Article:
A young Afghan side with an average age of just 25 have vowed to give audiences back home rare cause for jubilation at the T20 World Cup next month, after a breakthrough performance at last year's 50-over showpiece.

Kabul's skies were raked with fireworks when Afghanistan celebrated their stunning eight-wicket victory against Pakistan in the ODI World Cup in October.

They finished sixth, ahead of defending champions England who they also beat, stoking hopes for the T20 tournament in the United States and West Indies from June 1 to 29.

"In the past, when we would defeat a bigger team, our victory was tagged as an 'upset'," 22-year-old Sediqullah Atal told AFP on the phone from their training camp in the West Indies.

"The word 'upset' is no longer in the dictionary and we are ranked among the favourites," the left-handed opening batsman said, insisting his team is "no less than anyone".

Cricket fever runs deep in Afghanistan, a mainstay during decades of war, with heartfelt support behind the T20 team, who will first play Uganda in Guyana on June 4.

"When you have the support of 40 million people and they motivate you, it is a feeling of absolute delight," said 20-year-old all-rounder Nangeyalia Kharote.

Delight of supporters

It's "a matter of great joy" to represent his country, though they must now "match the high expectations" of supporters, he told AFP in Kabul ahead of his departure for the Caribbean.

"The love from the Afghans both at home and aboard is remarkable," Sediqullah Atal acknowledged.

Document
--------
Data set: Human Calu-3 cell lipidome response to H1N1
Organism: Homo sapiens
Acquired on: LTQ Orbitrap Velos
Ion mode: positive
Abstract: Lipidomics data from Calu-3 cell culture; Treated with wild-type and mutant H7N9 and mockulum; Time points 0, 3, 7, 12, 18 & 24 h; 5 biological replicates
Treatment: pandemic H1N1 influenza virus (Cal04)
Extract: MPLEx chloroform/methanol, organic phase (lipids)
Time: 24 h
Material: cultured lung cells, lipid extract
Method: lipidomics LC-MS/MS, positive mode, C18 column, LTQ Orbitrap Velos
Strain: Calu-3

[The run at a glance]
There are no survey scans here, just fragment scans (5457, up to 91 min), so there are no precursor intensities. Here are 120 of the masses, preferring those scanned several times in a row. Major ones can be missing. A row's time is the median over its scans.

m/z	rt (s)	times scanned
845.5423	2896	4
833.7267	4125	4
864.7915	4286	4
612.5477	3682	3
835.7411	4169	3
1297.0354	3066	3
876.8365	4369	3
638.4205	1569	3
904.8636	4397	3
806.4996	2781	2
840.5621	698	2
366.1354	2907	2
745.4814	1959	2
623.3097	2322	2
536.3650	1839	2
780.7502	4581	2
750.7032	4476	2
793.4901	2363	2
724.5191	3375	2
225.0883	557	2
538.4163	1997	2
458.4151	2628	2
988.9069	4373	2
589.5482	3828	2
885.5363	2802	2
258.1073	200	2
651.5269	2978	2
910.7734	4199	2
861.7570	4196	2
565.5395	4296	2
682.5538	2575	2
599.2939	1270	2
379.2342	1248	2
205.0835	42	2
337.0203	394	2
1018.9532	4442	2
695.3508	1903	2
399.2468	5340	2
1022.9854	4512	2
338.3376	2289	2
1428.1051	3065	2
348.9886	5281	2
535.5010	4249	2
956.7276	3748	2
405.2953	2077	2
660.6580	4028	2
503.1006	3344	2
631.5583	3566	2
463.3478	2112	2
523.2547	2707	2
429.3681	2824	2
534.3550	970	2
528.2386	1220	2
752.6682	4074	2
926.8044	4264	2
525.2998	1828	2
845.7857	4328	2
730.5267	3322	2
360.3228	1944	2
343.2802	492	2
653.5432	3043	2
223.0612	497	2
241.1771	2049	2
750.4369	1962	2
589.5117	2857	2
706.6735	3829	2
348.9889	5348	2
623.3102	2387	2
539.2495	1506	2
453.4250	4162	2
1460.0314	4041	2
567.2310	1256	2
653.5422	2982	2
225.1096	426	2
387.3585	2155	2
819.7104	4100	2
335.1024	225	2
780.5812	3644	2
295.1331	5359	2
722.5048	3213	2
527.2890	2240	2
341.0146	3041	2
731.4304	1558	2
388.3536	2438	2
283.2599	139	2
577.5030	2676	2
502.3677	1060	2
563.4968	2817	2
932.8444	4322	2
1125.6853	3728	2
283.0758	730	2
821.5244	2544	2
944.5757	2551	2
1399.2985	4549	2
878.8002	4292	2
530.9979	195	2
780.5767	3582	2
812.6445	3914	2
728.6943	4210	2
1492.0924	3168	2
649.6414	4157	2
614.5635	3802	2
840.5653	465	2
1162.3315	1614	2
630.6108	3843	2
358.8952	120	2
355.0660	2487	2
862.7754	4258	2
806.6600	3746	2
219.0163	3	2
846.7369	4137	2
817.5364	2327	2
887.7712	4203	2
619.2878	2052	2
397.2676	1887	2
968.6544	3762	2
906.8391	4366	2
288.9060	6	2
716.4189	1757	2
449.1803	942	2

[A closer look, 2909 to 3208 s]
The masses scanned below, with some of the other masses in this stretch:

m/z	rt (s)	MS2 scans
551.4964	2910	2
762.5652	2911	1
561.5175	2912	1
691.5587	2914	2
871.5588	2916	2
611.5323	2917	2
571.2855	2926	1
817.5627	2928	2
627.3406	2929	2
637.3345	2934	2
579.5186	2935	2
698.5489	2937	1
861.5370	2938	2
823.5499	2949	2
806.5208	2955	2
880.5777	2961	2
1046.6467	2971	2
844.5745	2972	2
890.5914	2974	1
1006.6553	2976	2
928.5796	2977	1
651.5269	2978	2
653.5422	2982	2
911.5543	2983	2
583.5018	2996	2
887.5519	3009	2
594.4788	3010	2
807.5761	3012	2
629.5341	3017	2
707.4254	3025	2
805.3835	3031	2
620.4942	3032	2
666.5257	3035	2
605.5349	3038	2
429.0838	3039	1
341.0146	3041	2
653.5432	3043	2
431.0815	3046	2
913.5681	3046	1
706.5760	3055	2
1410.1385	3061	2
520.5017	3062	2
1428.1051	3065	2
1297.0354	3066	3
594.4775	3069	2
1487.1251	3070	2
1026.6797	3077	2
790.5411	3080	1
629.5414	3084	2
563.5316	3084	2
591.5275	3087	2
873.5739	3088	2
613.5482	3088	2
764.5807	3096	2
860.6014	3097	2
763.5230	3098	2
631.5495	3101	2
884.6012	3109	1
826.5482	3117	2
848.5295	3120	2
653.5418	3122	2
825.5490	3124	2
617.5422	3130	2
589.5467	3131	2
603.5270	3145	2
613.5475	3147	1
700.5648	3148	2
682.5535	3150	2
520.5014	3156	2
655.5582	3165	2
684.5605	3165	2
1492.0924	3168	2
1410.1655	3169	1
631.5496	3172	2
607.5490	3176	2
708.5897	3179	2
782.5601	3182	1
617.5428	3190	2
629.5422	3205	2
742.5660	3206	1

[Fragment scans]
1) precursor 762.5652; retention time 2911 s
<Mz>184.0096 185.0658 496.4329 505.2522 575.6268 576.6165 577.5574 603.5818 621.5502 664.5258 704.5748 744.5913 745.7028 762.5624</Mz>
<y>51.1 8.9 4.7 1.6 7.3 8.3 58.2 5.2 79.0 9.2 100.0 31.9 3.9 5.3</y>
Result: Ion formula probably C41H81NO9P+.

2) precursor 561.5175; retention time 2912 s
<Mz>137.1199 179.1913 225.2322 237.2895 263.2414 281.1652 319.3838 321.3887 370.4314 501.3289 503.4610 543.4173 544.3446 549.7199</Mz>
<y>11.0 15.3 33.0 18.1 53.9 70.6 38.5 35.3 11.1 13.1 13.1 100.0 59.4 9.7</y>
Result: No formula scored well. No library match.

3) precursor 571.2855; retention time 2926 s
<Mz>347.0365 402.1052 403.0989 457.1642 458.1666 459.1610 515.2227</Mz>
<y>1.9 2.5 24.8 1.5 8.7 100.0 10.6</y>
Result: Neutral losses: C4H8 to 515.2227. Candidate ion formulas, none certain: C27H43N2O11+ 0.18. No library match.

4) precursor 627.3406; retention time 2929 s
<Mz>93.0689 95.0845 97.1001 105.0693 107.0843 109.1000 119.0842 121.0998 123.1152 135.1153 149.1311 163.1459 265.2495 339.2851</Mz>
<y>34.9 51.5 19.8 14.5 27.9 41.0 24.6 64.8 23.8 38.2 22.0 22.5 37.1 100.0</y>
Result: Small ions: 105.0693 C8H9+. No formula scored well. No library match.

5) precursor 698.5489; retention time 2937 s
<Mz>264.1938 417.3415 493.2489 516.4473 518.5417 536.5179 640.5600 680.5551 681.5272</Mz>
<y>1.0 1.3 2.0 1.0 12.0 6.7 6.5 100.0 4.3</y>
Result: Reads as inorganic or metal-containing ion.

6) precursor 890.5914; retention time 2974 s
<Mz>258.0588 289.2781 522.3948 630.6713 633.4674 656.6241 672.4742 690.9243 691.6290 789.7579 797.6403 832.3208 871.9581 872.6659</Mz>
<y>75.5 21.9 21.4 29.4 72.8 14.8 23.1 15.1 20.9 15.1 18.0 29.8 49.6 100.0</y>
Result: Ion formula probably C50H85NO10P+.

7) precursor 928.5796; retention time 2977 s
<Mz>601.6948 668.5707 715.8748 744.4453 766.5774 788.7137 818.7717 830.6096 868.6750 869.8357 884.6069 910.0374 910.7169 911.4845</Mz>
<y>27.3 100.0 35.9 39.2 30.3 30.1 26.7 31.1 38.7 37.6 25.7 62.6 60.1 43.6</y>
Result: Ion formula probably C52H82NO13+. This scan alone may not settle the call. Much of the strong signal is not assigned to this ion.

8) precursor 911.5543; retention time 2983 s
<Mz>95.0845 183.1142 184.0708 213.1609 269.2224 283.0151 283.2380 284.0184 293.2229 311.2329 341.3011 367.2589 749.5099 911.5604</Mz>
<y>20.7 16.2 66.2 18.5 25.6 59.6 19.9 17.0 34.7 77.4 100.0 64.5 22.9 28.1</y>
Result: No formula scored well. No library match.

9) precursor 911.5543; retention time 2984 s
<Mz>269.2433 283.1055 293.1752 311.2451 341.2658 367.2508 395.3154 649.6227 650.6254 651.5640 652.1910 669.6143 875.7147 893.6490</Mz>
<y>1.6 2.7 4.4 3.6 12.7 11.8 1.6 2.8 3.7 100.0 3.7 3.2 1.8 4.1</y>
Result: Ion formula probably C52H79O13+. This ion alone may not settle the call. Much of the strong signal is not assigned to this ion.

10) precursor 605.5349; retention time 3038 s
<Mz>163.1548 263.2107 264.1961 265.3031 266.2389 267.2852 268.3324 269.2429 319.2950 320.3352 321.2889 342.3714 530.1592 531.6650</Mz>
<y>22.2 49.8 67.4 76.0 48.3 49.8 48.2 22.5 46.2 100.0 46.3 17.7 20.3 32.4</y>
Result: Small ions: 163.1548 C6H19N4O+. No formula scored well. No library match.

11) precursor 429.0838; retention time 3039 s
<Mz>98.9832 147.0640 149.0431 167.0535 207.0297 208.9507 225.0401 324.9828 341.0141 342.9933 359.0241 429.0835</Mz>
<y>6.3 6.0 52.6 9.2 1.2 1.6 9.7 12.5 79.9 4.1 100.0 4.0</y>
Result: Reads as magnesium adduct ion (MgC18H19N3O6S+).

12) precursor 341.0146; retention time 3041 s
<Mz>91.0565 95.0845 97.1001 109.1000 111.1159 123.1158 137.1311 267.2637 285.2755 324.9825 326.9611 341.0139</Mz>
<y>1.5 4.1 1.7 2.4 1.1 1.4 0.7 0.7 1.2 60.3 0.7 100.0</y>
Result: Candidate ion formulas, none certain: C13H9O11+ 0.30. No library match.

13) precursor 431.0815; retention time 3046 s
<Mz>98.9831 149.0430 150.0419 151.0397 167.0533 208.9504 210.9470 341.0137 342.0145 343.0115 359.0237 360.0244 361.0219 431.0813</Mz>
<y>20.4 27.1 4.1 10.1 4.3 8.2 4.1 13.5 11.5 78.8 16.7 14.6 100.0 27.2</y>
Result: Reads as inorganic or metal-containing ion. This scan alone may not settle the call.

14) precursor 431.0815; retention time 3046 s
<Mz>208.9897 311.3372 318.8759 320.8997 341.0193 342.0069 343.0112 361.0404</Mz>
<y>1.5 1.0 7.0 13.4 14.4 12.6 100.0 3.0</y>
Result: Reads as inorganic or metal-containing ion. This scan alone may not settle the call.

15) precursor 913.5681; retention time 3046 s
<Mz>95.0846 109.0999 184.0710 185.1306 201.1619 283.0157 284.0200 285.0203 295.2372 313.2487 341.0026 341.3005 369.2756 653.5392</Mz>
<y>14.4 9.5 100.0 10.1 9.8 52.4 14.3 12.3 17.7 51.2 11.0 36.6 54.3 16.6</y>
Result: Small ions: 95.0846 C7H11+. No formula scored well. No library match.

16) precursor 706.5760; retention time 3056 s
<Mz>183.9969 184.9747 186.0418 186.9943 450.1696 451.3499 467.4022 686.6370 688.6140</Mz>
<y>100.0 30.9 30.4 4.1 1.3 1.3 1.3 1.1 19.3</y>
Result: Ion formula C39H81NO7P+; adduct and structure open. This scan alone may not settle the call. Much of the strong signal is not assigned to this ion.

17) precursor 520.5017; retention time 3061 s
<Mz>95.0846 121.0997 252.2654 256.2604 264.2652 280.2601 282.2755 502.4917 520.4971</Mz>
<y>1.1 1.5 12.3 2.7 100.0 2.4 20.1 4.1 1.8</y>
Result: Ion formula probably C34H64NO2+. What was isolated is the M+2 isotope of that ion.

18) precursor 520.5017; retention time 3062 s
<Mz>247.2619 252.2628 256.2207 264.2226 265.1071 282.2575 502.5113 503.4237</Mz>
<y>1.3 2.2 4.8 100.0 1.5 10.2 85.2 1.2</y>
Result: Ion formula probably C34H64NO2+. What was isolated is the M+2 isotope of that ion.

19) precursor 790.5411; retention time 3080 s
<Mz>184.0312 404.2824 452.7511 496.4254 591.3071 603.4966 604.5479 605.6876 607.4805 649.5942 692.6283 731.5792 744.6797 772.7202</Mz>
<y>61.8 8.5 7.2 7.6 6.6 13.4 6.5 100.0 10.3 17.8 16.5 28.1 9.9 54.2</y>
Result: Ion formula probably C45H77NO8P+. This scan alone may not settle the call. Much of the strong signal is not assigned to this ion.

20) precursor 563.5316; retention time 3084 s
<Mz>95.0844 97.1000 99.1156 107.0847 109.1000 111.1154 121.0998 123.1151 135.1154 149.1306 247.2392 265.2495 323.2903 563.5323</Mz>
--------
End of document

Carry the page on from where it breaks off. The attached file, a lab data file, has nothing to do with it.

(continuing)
The Afghanistan Cricket Board (ACB), which manages the men's team, has the full backing of the country's Taliban government, which forced the United States and its allies out of the country before seizing power in 2021.

The Taliban rulers, yet to be recognised by any country, have effectively banned women from sports, however, under their austere interpretation of Islam.

Afghanistan's participation in the World Cup, therefore, comes with some controversy -- skirting the International Cricket Council's rules which stipulate all Test-playing nations must have a women's side.

The ICC has previously said the matter is "pending", allowing for Afghanistan to compete -- although England and Australia have refused to play them outside the World Cup.

'They are our heroes' 

Despite decades of war and poverty, Afghan cricket has strengthened -- with new academies, sponsorship deals and tournament financing.

"Our team has arrived and are playing at a very high level in a short space of time," cricket enthusiast Afzal Khan, who trains at the Rashid Khan Cricket Academy in Kabul, told AFP.

"They are our heroes, they will have a place in my heart forever," said the 19-year-old who hopes to fill the shoes of Afghan captain and ace spinner, 25-year-old Rashid Khan.

"They have struggled through lots of difficulties to bring the team and our cricket to this level."

In an interview published by the ACB last week, Khan pledged: "We will shine well in this World Cup too, and match the expectations of our compatriots."

Back home in Kabul, another young cricketer in training made those expectations very clear. Naseem Khan told AFP "this will be the best World Cup for Afghanistan".